Academic Catalog


Foothill College Course Outline of Record

Foothill College Course Outline of Record
Heading Value
Units: 6
Hours: 1 lecture, 15 laboratory per week (192 total per quarter)
Advisory: Enrollment subject to audition and instructor assignment; this course is included in the Production-Performance family of activity courses; not open to students with credit in THTR 49X.
Degree & Credit Status: Degree-Applicable Credit Course
Foothill GE: Non-GE
Transferable: CSU/UC
Grade Type: Letter Grade (Request for Pass/No Pass)
Repeatability: Not Repeatable

Student Learning Outcomes

  • Upon completion of this course students will interpret choices of text into performance within the constraints and structures of developing a comprehensive production for live public performance.
  • Upon completion of this course students will confidently develop a sense of committed characterization in performance as it applies to the overview of an entire rehearsal and production process.


Supervised performance participation in scheduled productions of the Theatre Arts Department with a specific target towards text interpretation and commitment to characterization through live public performance. Culminates in a fully staged theatrical production.

Course Objectives

The student will be able to:
A. Recognize and apply premises of the play through study according to the identified work's historical content, style, genre, cultural and/or ethnic context, including:
1. Apply the above perspectives towards analyzing dialogue for dramatic or humorous impact in live performance.
2. Examine the rhythm, language structure and vocabulary of dialogue as they apply to psychological motivations of human behavioral choices.
B. Interpret and experiment with analysis of a character's presented and imagined life circumstances, processing them into specific performance interpretation through live public performance.

Course Content

A. Study and assessment of the selected work of dramatic literature for performance. (Lec)
1. Determination of history, style, genre, cultural and/or ethnic context and the impact thereof upon performance choices for live public performance. (Lec)
2. Rehearsed experimentation with multiple textual interpretations as they relate to nuanced variations in potential human response as determined by the assigned text. (Lab)
3. Fulfillment of rehearsed experimentation of above premises into live public performance. (Lab)
B. Investigate influences in shaping the behavioral habits and patterns, motivations of character interpretation. (Lec)
1. Assess and experiment through rehearsal the impact of environment, circumstances and background leading to confident character embodiment. (Lab)
2. Fulfillment of rehearsed experimentation of above premises into live public performance. (Lab)

Lab Content

A. Participation and observation of rehearsal process for scheduled production.
B. Perform various, necessary production support functions, including but not limited to costume fittings, publicity, other preparation or technical support.
C. Plan, prepare and execute assigned facets of consistently performing in repetition a prescribed performance production in a public audience forum.
D. Fulfill the necessary group project requirements of public performance through personal preparation, through warm-up, make-up application, costume preparation and other necessary elements.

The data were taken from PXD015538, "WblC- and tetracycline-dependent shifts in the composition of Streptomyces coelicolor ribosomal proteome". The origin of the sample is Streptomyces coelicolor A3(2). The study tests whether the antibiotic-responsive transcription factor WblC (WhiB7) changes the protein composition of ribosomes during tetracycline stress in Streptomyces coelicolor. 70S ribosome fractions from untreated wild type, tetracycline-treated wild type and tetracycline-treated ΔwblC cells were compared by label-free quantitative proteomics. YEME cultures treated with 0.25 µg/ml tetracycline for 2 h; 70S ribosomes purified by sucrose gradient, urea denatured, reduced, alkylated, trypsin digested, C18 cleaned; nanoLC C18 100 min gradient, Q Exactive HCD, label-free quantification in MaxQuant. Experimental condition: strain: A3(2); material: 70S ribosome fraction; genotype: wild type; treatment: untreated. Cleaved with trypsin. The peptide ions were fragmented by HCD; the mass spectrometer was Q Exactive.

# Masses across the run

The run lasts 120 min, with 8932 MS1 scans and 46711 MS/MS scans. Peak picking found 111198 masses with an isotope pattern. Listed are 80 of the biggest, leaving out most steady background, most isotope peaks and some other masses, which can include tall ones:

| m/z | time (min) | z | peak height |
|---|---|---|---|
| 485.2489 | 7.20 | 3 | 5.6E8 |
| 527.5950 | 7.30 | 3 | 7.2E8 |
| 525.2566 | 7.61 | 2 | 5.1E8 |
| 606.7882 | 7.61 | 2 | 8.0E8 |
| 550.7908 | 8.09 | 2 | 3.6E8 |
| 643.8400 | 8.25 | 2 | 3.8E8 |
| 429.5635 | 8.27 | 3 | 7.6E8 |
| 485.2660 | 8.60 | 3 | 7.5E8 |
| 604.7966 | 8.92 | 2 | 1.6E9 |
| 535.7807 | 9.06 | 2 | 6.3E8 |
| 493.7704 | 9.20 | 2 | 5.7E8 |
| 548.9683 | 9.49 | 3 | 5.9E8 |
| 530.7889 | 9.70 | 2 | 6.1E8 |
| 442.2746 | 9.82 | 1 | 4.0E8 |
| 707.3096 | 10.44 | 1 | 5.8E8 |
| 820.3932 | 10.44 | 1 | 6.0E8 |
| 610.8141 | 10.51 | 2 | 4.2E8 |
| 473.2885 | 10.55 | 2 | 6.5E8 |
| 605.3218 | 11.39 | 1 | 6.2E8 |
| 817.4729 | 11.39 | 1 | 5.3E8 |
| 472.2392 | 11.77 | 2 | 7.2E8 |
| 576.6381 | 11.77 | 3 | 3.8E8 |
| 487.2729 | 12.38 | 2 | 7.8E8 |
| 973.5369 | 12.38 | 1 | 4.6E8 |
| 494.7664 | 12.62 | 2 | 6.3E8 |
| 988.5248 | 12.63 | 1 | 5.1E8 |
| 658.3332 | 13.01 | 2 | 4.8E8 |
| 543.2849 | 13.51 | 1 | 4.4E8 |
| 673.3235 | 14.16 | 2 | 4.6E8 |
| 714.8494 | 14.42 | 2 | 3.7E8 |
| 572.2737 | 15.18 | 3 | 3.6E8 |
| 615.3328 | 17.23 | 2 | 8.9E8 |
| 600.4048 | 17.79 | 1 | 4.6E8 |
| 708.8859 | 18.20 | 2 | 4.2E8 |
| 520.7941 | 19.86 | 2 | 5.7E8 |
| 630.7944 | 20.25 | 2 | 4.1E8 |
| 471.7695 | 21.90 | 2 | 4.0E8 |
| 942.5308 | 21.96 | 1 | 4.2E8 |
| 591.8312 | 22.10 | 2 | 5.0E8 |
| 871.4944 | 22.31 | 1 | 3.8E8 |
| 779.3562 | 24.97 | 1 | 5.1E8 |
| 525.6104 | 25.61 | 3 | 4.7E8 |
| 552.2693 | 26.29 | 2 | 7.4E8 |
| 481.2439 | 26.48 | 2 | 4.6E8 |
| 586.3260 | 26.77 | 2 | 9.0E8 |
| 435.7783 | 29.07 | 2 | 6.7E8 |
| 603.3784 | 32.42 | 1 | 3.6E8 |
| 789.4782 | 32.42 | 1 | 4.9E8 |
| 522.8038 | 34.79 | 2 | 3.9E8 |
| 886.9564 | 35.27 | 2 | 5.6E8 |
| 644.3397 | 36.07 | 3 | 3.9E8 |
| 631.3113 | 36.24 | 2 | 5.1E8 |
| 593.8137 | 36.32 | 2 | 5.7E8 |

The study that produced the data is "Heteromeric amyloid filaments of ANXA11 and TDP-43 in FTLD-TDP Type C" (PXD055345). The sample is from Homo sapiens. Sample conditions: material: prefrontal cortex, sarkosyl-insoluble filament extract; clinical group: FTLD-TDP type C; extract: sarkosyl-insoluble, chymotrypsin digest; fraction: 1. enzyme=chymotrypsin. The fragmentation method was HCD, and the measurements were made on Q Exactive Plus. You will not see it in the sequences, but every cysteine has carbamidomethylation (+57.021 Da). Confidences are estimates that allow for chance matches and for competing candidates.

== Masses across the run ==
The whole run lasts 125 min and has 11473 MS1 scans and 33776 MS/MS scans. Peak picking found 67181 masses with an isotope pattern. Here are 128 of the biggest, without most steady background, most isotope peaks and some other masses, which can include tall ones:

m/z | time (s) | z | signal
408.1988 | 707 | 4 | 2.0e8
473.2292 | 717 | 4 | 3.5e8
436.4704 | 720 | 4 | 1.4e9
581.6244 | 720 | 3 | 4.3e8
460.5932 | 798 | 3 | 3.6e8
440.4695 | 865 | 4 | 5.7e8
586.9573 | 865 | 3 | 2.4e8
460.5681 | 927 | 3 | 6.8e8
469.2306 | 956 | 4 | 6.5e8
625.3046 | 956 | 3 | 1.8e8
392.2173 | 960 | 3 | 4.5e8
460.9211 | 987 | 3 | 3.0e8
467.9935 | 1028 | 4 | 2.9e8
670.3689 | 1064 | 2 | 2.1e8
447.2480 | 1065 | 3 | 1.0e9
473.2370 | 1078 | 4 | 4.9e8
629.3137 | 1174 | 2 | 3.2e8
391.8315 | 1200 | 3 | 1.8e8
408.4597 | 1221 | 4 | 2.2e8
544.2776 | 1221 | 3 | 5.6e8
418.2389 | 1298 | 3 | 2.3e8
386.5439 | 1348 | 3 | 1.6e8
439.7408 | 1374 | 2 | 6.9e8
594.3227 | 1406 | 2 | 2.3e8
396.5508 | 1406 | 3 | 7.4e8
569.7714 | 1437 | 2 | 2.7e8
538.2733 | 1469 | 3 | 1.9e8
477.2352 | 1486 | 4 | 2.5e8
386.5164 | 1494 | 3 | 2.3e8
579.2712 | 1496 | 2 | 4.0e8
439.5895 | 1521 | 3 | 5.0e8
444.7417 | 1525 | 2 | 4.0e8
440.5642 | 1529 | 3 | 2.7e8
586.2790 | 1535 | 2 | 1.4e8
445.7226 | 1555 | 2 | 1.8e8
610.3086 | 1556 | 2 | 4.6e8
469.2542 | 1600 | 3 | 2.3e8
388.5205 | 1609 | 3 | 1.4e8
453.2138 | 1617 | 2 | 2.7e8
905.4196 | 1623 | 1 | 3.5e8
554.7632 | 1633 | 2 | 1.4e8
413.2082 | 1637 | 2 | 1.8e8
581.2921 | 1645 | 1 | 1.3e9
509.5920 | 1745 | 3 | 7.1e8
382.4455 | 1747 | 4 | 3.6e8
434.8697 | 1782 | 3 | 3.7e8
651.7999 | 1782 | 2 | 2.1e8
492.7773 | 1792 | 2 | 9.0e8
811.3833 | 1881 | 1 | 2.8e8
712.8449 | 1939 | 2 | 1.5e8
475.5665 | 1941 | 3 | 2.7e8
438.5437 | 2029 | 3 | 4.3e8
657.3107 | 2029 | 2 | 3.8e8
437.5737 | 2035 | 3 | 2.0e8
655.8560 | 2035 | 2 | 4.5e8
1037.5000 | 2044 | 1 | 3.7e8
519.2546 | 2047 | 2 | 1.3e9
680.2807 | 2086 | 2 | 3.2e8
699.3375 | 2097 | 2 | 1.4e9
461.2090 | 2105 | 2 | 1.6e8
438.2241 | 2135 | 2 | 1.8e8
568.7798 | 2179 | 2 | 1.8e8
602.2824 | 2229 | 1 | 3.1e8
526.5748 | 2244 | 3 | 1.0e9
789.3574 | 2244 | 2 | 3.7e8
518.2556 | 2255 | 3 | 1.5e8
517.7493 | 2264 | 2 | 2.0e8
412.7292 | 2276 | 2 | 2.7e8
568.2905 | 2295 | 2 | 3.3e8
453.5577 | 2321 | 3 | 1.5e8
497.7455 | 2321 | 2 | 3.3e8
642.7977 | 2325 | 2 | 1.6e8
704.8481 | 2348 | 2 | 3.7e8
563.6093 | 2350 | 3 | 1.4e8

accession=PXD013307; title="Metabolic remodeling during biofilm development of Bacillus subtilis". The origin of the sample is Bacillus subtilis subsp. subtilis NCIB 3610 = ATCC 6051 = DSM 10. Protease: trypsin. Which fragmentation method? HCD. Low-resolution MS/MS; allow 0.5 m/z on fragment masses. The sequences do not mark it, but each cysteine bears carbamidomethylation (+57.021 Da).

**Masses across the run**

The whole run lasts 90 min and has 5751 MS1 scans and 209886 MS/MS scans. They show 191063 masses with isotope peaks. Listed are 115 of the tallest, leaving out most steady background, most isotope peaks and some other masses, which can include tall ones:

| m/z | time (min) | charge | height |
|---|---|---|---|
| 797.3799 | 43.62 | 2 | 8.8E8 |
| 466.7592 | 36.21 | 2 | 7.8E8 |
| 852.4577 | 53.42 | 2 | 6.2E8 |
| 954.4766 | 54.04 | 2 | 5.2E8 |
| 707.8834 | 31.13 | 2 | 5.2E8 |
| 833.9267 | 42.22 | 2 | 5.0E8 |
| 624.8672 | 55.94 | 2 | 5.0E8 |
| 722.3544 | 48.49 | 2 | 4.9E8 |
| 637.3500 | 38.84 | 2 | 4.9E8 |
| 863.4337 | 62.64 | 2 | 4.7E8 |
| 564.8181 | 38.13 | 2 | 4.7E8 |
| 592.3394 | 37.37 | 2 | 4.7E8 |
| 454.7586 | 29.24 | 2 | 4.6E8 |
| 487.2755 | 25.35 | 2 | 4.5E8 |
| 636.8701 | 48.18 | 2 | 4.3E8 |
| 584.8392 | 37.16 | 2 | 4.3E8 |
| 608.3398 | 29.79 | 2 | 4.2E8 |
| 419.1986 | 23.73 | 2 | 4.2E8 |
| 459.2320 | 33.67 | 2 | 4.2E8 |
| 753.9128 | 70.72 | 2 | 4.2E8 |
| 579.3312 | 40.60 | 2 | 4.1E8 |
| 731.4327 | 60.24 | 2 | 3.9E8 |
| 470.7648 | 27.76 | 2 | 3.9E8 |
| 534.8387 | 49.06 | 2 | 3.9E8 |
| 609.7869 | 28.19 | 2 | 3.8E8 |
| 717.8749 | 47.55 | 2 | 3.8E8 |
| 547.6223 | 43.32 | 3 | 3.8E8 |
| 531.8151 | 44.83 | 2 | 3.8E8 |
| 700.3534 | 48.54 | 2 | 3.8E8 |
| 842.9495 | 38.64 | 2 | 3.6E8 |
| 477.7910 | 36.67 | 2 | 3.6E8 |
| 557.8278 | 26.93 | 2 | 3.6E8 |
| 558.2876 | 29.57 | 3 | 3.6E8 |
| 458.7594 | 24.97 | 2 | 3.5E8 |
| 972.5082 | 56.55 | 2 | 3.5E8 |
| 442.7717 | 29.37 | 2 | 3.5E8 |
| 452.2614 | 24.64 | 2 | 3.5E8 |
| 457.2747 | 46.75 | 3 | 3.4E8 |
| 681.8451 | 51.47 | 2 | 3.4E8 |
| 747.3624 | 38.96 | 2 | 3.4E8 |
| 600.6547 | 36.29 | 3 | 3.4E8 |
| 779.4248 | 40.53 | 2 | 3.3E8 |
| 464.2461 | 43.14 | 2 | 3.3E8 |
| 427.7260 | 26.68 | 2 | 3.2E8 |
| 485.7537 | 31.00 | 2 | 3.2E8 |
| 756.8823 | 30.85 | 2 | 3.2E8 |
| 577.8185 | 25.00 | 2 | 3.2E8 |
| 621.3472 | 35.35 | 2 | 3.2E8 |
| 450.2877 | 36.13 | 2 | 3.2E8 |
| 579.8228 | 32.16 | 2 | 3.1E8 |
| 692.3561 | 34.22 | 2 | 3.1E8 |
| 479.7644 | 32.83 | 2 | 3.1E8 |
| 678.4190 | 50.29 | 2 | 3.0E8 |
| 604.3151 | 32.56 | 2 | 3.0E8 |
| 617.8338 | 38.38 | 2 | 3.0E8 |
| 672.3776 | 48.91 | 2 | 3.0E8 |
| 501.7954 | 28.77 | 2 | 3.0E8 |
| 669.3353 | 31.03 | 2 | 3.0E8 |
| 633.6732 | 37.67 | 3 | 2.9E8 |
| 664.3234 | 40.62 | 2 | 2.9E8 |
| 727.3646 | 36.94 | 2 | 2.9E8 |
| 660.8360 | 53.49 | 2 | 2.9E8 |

Special Facilities and/or Equipment

A. A fully-equipped studio or standard proscenium theatre, dressing and make-up rooms, theatre scenic and costume shops, theatre box office, additional rehearsal space as required, basic audio-visual equipment.

Method(s) of Evaluation

Methods of Evaluation may include but are not limited to the following:

A. Proficiency by successful completion of designated class project/performance assignment for public presentation.
B. Proficiency through detailed instructor feedback and evaluation at every phase of the production process.
C. Proficiency through evaluation of written character studies, background research, peer and self-evaluation.

Method(s) of Instruction

Methods of Instruction may include but are not limited to the following:

A. Lecture: presentation of theory and foundational premises of prescribed performance material
B. Discussion: assessment and analysis of situations as they relate to rehearsal instructions and performance preparation
C. Cooperative learning exercises: ensemble performance projects
D. Oral presentations: solo performance exercises
E. Laboratory: rehearsal and preparation
F. Demonstration: peer and instructor modelling and self-assessment through performance presentations
G. Trial and error experimentation towards fulfillment of prescribed course project of a full-length production for public performance

Representative Text(s) and Other Materials

The selected play script and appropriate background reading as assigned by the instructor each quarter. There is no regular text as the text chosen each term will not repeat within a minimum of 10 years. The text is chosen based on the specific performance project.

Types and/or Examples of Required Reading, Writing, and Outside of Class Assignments

A. Read and study assigned play scripts.
B. Research and study project related background materials.
C. Performance assignment memorization.
D. Read related project articles assigned by instructor.
E. Write self-reflection journal.


Theater Arts